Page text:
ECB Leaves Key Rate at 1.5%

Spread of debt crisis to Spain and Italy increases pressure on policy makers.

The European Central Bank left interest rates unchanged as economic growth slows and the region’s debt crisis spreads to Italy and Spain, increasing pressure on policy makers to resume bond purchases.

ECB officials meeting in Frankfurt today kept the benchmark rate at 1.5 percent after lifting it by 25 basis points last month, as predicted by all 54 economists in a Bloomberg News survey. With yields on Italian and Spanish bonds near euro-era records and the economy showing signs of weakening, investors have reduced bets that the ECB will add to its two rate increases in 2011, even as some Governing Council members push for more monetary tightening to tame inflation.

“Economic growth has gone beyond moderation -- in fact we’re flirting with recession -- and financial market tensions have intensified,” said Ken Wattret, chief euro-area economist at BNP Paribas SA in London. “The question is: Will there merely be a pause, or is the tightening cycle over?”

ECB President Jean-Claude Trichet holds a press conference 2:30 p.m. in Frankfurt. Separately, the Bank of England kept its key rate at 0.5 percent.


Greek Bailout
While European leaders last month agreed on a second bailout package for Greece that includes voluntary contributions from private-sector bondholders and widens the scope of the European rescue fund, investors aren’t convinced the measures will stop the 21-month debt crisis from spreading. Governments must still ratify the plan, which would empower the European Financial Stability Facility to start buying bonds on the secondary market.

The ECB, which ceased buying the bonds of distressed euro-area governments 18 weeks ago, may be forced to re-enter markets if Italian and Spanish yields keep rising, Royal Bank of Scotland economists Jacques Cailloux and Nick Matthews said. The central bank has bought 74 billion euros ($106 billion) of assets since May last year in an effort to ease market tensions.

“With the periphery crisis deepening, we expect the ECB to ultimately be forced to resume bond purchases before year-end with a size equivalent to an annualized rate of 1 trillion euros, at least as an interim measure until the EFSF is fully operational,” they wrote in a research note.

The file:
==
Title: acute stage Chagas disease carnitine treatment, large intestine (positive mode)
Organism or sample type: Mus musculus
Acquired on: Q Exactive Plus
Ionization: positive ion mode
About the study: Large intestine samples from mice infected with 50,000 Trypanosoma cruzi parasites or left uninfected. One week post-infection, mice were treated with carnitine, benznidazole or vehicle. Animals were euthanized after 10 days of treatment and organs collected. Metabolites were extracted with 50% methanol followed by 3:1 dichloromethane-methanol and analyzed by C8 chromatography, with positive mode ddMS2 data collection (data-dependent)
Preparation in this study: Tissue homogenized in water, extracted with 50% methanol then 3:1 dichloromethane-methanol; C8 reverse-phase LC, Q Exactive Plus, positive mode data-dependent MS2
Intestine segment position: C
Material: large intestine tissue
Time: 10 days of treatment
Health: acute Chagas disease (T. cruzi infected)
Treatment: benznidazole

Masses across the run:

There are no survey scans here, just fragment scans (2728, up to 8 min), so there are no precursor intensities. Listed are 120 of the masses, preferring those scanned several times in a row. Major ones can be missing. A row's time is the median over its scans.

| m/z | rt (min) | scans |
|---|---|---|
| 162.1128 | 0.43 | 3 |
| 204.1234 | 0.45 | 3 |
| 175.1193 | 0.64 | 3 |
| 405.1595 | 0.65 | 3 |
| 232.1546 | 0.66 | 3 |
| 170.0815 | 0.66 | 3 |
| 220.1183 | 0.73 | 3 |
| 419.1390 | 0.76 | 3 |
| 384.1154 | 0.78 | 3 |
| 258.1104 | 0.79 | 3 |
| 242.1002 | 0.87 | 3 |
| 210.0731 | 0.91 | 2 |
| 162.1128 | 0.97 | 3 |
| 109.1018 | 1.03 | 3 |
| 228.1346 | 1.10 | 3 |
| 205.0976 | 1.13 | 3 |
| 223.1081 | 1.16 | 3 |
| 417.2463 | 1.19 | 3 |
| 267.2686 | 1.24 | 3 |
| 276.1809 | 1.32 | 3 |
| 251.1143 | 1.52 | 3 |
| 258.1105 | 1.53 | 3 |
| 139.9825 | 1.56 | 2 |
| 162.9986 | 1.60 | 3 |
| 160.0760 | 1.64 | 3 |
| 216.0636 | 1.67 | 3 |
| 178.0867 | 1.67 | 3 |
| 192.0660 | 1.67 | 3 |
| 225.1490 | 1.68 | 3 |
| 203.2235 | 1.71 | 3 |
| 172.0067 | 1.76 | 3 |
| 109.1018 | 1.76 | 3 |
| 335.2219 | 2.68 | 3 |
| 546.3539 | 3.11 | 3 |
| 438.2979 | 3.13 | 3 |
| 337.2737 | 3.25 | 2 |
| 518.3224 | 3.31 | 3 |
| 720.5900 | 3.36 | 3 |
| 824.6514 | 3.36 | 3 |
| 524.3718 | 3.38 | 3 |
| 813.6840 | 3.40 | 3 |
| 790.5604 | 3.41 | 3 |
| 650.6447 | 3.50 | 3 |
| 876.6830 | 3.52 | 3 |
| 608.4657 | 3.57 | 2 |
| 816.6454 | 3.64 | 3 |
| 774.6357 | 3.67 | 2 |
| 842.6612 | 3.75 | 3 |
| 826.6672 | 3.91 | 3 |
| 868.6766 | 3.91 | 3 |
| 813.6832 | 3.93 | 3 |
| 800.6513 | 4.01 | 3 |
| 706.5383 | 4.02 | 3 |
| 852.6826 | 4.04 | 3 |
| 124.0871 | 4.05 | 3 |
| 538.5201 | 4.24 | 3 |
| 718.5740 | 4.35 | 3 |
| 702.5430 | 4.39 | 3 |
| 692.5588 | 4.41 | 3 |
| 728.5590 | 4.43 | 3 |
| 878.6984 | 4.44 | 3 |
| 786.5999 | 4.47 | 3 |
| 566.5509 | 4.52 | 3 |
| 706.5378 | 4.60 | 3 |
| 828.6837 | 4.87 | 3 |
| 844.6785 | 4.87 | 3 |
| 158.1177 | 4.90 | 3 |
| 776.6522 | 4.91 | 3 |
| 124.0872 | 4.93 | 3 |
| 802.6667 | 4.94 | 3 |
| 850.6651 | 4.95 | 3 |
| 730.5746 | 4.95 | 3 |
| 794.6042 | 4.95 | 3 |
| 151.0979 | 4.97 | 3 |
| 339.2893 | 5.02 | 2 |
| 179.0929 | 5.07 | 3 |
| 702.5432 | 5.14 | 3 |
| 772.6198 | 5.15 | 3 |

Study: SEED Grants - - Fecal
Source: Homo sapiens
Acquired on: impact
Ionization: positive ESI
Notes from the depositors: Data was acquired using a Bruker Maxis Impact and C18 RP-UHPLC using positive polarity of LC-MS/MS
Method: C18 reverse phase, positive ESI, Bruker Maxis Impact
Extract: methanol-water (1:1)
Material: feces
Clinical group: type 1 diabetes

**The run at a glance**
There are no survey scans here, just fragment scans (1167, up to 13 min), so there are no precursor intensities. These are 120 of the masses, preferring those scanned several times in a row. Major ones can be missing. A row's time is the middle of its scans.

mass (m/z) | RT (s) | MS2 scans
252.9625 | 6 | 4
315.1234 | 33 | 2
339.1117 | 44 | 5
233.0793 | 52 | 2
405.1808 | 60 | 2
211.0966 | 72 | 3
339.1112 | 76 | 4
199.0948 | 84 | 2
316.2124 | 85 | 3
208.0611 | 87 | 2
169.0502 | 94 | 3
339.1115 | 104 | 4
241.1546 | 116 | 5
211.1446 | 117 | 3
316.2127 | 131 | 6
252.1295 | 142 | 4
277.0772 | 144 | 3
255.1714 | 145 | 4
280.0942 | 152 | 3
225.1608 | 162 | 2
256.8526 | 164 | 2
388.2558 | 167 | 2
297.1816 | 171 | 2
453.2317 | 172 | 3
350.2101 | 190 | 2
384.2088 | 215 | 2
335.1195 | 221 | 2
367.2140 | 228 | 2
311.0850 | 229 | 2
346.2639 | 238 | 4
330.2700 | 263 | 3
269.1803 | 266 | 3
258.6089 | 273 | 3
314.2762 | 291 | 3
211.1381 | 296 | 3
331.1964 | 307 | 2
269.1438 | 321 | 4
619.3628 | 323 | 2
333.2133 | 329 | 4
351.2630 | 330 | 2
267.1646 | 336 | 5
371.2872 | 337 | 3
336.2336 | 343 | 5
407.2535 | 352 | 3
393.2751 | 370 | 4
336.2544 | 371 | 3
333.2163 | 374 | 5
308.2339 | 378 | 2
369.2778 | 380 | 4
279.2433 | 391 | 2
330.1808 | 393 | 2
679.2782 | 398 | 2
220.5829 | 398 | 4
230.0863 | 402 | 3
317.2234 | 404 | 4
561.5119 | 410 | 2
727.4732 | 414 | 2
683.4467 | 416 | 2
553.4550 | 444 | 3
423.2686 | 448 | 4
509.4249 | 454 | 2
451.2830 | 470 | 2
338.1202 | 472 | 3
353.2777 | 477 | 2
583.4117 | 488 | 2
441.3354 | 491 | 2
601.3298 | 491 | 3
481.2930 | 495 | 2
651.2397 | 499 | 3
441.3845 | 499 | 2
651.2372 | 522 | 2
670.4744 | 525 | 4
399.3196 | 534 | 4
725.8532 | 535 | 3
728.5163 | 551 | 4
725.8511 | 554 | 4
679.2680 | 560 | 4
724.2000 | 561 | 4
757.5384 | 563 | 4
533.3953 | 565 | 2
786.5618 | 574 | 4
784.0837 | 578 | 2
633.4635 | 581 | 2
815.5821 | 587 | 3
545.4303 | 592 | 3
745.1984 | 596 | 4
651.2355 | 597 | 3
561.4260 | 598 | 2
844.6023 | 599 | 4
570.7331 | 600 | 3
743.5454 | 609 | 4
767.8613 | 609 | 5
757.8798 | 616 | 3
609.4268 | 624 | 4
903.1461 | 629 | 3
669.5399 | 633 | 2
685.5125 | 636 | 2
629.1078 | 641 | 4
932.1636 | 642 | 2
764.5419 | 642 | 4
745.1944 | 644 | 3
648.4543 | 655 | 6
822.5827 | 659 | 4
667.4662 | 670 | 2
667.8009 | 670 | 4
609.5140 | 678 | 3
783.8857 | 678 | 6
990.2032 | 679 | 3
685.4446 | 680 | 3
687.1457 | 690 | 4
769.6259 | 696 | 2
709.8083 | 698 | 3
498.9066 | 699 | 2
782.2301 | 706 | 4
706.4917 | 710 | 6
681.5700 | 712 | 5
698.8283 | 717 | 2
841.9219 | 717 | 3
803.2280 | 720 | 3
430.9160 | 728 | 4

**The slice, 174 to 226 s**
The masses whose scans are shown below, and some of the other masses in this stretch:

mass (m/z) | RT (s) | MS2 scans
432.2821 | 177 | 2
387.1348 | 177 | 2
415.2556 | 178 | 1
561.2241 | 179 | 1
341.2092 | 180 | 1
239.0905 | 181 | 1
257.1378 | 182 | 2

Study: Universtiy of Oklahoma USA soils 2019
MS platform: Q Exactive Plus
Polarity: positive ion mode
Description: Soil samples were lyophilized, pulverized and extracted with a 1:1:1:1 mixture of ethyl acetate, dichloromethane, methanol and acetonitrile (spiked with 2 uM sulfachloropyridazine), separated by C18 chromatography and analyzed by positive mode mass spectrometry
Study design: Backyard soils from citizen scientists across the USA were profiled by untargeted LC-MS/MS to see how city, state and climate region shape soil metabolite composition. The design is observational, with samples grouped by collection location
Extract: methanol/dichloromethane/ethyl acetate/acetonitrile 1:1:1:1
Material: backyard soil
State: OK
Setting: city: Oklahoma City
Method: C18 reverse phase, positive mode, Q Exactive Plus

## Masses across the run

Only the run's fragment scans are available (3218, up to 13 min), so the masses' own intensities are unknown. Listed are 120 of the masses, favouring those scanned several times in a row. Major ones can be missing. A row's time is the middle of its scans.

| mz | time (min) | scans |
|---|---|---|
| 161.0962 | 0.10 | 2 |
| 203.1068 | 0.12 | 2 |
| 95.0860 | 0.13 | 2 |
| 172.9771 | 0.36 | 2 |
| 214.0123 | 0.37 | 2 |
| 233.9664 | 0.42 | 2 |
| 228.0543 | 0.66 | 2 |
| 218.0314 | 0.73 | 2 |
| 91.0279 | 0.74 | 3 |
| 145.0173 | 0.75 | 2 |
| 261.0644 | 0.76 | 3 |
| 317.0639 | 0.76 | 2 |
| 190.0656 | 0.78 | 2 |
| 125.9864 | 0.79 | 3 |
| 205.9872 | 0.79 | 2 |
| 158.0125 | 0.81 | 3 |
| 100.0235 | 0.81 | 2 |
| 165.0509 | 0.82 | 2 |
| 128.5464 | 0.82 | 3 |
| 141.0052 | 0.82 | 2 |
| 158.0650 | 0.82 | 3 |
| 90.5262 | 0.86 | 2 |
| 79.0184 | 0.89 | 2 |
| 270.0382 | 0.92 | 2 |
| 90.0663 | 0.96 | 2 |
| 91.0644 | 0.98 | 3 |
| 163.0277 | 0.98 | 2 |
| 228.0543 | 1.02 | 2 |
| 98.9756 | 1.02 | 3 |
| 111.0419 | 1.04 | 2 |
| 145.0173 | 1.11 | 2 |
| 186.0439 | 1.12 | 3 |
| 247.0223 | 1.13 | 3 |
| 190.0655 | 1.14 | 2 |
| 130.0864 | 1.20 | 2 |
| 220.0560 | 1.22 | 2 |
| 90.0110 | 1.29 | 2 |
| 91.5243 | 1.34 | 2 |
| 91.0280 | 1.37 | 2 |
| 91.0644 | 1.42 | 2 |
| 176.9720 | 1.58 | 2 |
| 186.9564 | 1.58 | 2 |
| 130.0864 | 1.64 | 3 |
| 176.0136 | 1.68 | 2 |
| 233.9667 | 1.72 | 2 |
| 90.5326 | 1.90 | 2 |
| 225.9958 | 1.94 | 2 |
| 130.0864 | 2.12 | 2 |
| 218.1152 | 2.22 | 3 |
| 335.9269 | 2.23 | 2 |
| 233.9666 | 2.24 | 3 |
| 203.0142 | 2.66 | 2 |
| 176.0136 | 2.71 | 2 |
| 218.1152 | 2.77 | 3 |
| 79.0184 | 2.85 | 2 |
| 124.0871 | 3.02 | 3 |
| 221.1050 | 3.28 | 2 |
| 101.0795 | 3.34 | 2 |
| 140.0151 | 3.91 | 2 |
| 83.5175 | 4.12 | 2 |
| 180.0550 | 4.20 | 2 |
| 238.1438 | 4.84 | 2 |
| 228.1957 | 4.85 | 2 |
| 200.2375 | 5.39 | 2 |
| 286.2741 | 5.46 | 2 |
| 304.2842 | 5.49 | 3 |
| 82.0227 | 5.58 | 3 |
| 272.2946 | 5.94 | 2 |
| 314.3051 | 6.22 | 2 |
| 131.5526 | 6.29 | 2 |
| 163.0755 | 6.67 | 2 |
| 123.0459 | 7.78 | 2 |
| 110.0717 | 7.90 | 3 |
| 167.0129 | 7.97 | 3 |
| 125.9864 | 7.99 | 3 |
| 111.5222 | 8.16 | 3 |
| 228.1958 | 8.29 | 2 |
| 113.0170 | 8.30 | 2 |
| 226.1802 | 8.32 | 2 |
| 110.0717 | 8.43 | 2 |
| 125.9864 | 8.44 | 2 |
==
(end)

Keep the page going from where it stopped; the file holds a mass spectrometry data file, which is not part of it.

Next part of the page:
Currency Intervention
Europe’s debt crisis and concerns about slowing growth in the U.S. are starting to hurt other economies as investors seek havens, driving up their exchange rates and undermining exports. The Swiss central bank unexpectedly cut interest rates yesterday and said it will increase the supply of francs to money markets to stem the currency’s gains after it rose to records against the euro and the dollar.

Turkey’s central bank today reduced its benchmark rate to a record low of 5.75 percent to shield its economy. Japan sold yen to halt an appreciation that saw it approaching a postwar high against the dollar. The Bank of Japan also pledged to inject an additional 10 trillion yen ($126 billion) into the economy.

While the ECB has put the onus on governments to come up with a solution to Europe’s worsening crisis, soaring bond yields in the region’s third and fourth-largest economies are raising the stakes.

The yield on 10-year Italian bonds jumped to 6.26 percent yesterday, the highest since the introduction of the single currency in 1999, while the yield on Spanish 10-year debt surged to 6.46 percent this week. Yields retreated today.


Risk of Default
Credit default swaps imply a 27 percent chance that Italy will default on its debt within the next five years and a 31 percent probability that Spain won’t be able to meet its obligations.

“If the ECB didn’t re-activate its bond program in the last few weeks, it won’t do so now,” said Klaus Baader, chief euro-area economist at Societe Generale in London. “It would be harmful for the political discussion because governments may take it as reason to restrain potential interventions by the rescue fund.”

There are signs the debt crisis is starting to weigh on confidence in core euro-area economies such as Germany, where growth is already slowing as the global recovery falters. Investor sentiment dropped to a 2 1/2 year low last month and business confidence waned.

European services and manufacturing growth weakened in July to the slowest pace since the euro region emerged from recession two years ago. The ECB in June revised down its 2012 growth forecast to 1.7 percent from 1.8 percent.


Rate Forecasts
Investors have pushed back expectations for another ECB rate increase into next year, Eonia forward contracts show. While economists still expect the ECB to tighten borrowing costs again in October, according to the median of 33 forecasts in a July 29 survey, the number of those expecting no change in rates rose to 14 from 10 in the previous survey on July 1.

Euro-area inflation, which the ECB aims to keep just below 2 percent, slowed to 2.5 percent last month from 2.7 percent in June, driven by a sharp drop in Italy’s rate. M3 money supply growth, which the ECB uses as a gauge of future price pressure, also decelerated. At the same time, inflation in Germany unexpectedly quickened to 2.6 percent.

Bundesbank President Jens Weidmann said on July 7 that the ECB’s interest rates are “still relatively low,” indicating he sees room for further tightening. Fellow ECB council member Andres Lipstok of Estonia said on July 26 that focusing excessively on countries that have succumbed to the region’s debt crisis entails the “threat of price-rise acceleration in the entire euro area.”

“It might be a bit too early to see them significantly changing their language,” said Nick Kounis, head of macro research at ABN Amro NV in Amsterdam. “But if you look at the way things are going, there has to be some heightened probability now of a pause in rate hikes.”


Bloomberg News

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